How to get children excited/engaged about reading

In a society where children are surrounded by screens of all shapes and sizes. It can sometimes be difficult to get them engaged with the basics of learning these days. Screen time is a very passive form of entertainment. But within the printed word is a world of imagination and knowledge that if unlocked. So it will be set your child up for a lifetime love of reading books.

Teaching Our Children

Apart from from teaching our children the crucial skill of reading books, it is our responsibility to make sure that they do not miss out on the rich, wonderfully creative world of literature. They can teach them, broaden their horizons and improve their imagination.

In order to get children hooked and keep them hooked a two-pronged approach is preferred and it relies on support both at school and at home.

In the home, parents and carers can reinforce the message from school; attempt to use the same phonic systems with the same terminology to achieve consistency.


There are many small strategies to employ around the home to encourage children. The biggest of which is to make sure that they see the other members of the household reading. So they have access to books, newspapers and reading books of all different kinds. Of course, setting aside scheduled time to read with your child is important for both bonding and learning. Encouraging them in all their efforts will back up all the hard work teachers are doing on the other side.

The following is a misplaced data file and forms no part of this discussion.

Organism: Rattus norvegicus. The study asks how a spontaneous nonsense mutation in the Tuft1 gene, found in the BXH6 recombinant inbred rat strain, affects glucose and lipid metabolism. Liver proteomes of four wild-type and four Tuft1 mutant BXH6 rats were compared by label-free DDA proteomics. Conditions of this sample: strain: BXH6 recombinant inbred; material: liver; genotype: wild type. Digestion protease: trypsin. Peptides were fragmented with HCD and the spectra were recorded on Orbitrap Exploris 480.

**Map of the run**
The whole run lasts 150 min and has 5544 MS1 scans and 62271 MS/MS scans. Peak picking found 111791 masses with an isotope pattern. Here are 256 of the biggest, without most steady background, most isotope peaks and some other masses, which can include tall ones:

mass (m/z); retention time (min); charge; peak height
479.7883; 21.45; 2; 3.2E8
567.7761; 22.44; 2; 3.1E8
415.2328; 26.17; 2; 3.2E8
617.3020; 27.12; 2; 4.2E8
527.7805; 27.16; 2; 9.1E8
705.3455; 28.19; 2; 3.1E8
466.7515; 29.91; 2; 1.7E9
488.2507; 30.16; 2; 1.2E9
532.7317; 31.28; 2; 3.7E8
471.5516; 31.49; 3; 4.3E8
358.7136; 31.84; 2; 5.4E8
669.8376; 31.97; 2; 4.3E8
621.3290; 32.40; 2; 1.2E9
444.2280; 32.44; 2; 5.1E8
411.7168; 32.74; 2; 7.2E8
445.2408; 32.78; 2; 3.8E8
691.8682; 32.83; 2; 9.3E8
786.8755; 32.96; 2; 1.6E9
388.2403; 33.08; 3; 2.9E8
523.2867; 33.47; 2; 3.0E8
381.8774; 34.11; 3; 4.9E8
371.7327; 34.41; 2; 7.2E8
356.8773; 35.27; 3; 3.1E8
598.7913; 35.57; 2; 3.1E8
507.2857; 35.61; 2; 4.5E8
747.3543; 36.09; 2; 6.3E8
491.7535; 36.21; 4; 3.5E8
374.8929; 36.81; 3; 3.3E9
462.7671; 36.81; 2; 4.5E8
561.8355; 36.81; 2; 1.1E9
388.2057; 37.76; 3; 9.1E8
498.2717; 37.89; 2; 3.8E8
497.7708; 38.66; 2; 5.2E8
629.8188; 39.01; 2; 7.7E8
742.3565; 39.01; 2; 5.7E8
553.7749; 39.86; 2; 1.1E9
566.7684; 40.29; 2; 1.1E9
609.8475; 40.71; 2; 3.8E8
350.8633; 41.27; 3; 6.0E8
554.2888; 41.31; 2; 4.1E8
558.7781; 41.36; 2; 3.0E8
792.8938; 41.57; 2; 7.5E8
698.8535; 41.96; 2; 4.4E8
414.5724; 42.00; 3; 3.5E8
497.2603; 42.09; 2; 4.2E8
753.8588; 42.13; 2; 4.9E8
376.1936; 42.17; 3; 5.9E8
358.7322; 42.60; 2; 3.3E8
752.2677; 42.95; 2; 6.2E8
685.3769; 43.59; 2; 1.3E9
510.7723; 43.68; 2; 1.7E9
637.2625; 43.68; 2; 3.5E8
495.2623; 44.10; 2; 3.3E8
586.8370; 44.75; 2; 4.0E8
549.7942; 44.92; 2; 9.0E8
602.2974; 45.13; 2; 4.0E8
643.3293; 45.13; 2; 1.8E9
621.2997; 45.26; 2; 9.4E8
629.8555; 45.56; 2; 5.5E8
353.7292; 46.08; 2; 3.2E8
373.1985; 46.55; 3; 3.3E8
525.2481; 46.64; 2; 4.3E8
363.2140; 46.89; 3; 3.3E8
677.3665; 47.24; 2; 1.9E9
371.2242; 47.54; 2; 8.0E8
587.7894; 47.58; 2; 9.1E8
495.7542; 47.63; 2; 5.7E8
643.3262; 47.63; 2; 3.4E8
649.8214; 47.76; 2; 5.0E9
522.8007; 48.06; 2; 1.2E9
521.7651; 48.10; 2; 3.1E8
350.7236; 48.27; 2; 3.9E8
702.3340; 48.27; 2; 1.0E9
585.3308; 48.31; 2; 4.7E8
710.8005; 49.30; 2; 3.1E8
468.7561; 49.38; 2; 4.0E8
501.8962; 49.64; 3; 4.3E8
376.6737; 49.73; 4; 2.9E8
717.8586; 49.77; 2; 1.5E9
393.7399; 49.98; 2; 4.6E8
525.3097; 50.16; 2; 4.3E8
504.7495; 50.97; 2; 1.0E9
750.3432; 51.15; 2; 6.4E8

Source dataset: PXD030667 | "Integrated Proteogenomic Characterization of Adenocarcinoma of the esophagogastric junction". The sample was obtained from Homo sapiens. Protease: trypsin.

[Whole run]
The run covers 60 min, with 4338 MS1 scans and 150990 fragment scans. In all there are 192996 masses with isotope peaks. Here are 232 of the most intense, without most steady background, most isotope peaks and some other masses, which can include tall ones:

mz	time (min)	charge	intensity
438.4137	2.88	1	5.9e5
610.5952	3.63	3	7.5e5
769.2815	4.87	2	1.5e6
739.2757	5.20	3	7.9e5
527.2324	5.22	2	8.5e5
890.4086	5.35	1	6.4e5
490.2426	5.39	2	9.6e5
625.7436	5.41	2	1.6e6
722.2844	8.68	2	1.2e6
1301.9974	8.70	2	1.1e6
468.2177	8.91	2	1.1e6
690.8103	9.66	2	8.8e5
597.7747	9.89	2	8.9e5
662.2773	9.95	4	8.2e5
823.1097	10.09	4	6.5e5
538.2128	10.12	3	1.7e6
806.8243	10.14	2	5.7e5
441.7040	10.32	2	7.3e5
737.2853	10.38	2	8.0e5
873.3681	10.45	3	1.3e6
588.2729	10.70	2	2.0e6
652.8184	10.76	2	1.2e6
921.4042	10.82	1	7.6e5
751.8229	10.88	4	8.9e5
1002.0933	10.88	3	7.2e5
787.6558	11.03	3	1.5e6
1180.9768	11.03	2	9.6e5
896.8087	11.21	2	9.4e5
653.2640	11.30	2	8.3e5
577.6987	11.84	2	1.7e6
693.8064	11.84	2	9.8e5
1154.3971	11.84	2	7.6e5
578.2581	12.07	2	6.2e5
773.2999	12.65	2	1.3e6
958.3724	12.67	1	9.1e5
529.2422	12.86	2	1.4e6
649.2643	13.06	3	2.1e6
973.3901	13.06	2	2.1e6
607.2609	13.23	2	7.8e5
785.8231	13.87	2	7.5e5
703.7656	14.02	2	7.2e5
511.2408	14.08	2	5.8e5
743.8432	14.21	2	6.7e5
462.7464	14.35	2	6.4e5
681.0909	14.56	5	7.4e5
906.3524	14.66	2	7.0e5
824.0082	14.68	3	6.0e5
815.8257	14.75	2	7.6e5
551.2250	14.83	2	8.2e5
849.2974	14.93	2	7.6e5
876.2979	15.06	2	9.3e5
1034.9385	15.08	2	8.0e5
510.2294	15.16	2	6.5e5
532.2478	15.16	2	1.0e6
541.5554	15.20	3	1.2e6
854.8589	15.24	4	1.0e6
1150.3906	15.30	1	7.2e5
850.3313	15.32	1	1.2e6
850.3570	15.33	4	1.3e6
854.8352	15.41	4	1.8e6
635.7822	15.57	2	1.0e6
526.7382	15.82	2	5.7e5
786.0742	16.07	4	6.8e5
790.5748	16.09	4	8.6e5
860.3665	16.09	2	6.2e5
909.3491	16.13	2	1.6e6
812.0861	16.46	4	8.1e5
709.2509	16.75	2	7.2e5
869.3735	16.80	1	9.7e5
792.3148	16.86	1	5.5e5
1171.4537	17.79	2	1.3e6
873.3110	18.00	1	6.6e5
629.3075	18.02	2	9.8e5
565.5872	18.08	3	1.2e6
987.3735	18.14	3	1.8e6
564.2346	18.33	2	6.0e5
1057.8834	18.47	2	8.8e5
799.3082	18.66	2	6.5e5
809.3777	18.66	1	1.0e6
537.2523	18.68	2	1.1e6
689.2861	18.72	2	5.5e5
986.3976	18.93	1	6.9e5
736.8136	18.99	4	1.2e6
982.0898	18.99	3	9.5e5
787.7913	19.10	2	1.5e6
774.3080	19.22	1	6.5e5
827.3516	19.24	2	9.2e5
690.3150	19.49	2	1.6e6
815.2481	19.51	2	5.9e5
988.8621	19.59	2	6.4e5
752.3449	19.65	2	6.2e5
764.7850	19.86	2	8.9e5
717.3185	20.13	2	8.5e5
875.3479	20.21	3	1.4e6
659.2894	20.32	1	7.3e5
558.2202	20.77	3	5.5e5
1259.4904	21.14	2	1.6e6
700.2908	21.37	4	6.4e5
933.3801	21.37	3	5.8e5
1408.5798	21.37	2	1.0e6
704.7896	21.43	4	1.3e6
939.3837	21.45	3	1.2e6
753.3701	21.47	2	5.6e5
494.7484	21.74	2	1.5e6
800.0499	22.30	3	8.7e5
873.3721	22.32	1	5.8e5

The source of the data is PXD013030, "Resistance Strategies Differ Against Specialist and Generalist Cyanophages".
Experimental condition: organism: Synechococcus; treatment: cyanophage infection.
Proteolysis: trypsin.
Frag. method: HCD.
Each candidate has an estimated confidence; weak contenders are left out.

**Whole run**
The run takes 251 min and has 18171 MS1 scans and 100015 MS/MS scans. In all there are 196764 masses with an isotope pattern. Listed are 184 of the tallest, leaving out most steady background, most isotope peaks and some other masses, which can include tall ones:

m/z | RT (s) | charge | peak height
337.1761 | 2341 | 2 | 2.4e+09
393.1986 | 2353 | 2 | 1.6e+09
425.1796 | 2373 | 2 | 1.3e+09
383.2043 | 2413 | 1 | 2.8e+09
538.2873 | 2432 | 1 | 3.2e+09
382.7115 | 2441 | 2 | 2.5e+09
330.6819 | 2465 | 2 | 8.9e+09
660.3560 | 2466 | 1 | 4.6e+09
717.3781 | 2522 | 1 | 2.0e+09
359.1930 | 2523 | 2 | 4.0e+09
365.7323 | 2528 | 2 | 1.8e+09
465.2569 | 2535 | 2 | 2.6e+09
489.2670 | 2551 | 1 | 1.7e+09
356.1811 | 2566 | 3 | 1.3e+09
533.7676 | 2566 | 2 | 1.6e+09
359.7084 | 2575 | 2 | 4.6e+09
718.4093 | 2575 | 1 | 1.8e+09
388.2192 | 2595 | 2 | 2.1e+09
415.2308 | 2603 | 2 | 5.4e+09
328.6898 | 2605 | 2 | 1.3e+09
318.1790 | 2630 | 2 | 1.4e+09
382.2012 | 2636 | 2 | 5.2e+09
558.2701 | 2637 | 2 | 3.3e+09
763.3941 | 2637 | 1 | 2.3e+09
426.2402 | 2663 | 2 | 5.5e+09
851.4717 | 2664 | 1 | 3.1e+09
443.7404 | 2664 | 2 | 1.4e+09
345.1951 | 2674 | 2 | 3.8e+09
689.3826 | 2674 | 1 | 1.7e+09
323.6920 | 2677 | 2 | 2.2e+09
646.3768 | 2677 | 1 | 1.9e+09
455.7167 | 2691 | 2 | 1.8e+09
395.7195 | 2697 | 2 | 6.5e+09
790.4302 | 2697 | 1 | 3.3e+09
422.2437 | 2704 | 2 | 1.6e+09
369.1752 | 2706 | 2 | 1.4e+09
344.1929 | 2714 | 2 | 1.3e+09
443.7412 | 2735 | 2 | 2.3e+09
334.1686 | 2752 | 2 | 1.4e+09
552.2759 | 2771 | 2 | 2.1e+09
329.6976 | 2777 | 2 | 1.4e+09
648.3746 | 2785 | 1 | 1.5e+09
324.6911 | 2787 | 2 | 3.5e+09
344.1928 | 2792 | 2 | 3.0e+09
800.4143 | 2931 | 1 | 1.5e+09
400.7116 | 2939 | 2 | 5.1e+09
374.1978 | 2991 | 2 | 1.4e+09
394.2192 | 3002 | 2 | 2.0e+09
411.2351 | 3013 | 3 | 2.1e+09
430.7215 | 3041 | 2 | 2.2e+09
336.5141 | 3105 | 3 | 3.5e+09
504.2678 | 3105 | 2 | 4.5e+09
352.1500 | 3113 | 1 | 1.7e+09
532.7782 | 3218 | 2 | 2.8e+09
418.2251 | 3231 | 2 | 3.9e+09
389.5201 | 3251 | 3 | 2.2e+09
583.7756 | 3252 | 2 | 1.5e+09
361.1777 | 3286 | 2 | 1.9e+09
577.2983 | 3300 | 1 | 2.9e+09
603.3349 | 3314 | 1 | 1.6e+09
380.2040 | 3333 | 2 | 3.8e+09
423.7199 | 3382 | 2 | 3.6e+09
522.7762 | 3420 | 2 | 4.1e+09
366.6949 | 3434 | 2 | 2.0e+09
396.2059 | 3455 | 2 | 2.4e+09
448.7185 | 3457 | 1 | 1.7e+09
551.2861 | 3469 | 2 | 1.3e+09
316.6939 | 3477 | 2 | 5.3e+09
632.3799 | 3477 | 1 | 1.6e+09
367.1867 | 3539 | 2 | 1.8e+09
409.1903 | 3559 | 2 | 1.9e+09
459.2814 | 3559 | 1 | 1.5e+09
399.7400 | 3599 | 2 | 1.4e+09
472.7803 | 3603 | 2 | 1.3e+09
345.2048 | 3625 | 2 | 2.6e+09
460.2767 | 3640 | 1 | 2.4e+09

At school, teachers will initially break down words into digraphs, graphemes and phonemes. It can then be “blended” back together by the children to sound out a whole word. Broadly, this is about giving children the building blocks they need to learn.


Strategies including praise and reward will work well to keep younger children interested but the older they get, the less likely that is to work. The content then of what they are reading is key.

Taking children to the library is a great way to allow them to pick and choose their own material. We remove the financial risk and use a sort of “try before you buy” technique. In this way we must also allow them to dip in and out of certain books and genres until they find what really works for them. But books are not all there is – why not read the sports pages or world news with them if that is their thing? Even non-fiction titles can be engaging when the topic is something they care about. The classics will come once the love of reading books has been established so if you find them reading an Encyclopedia of Star Wars then just go with it – reading is reading and all reading is good!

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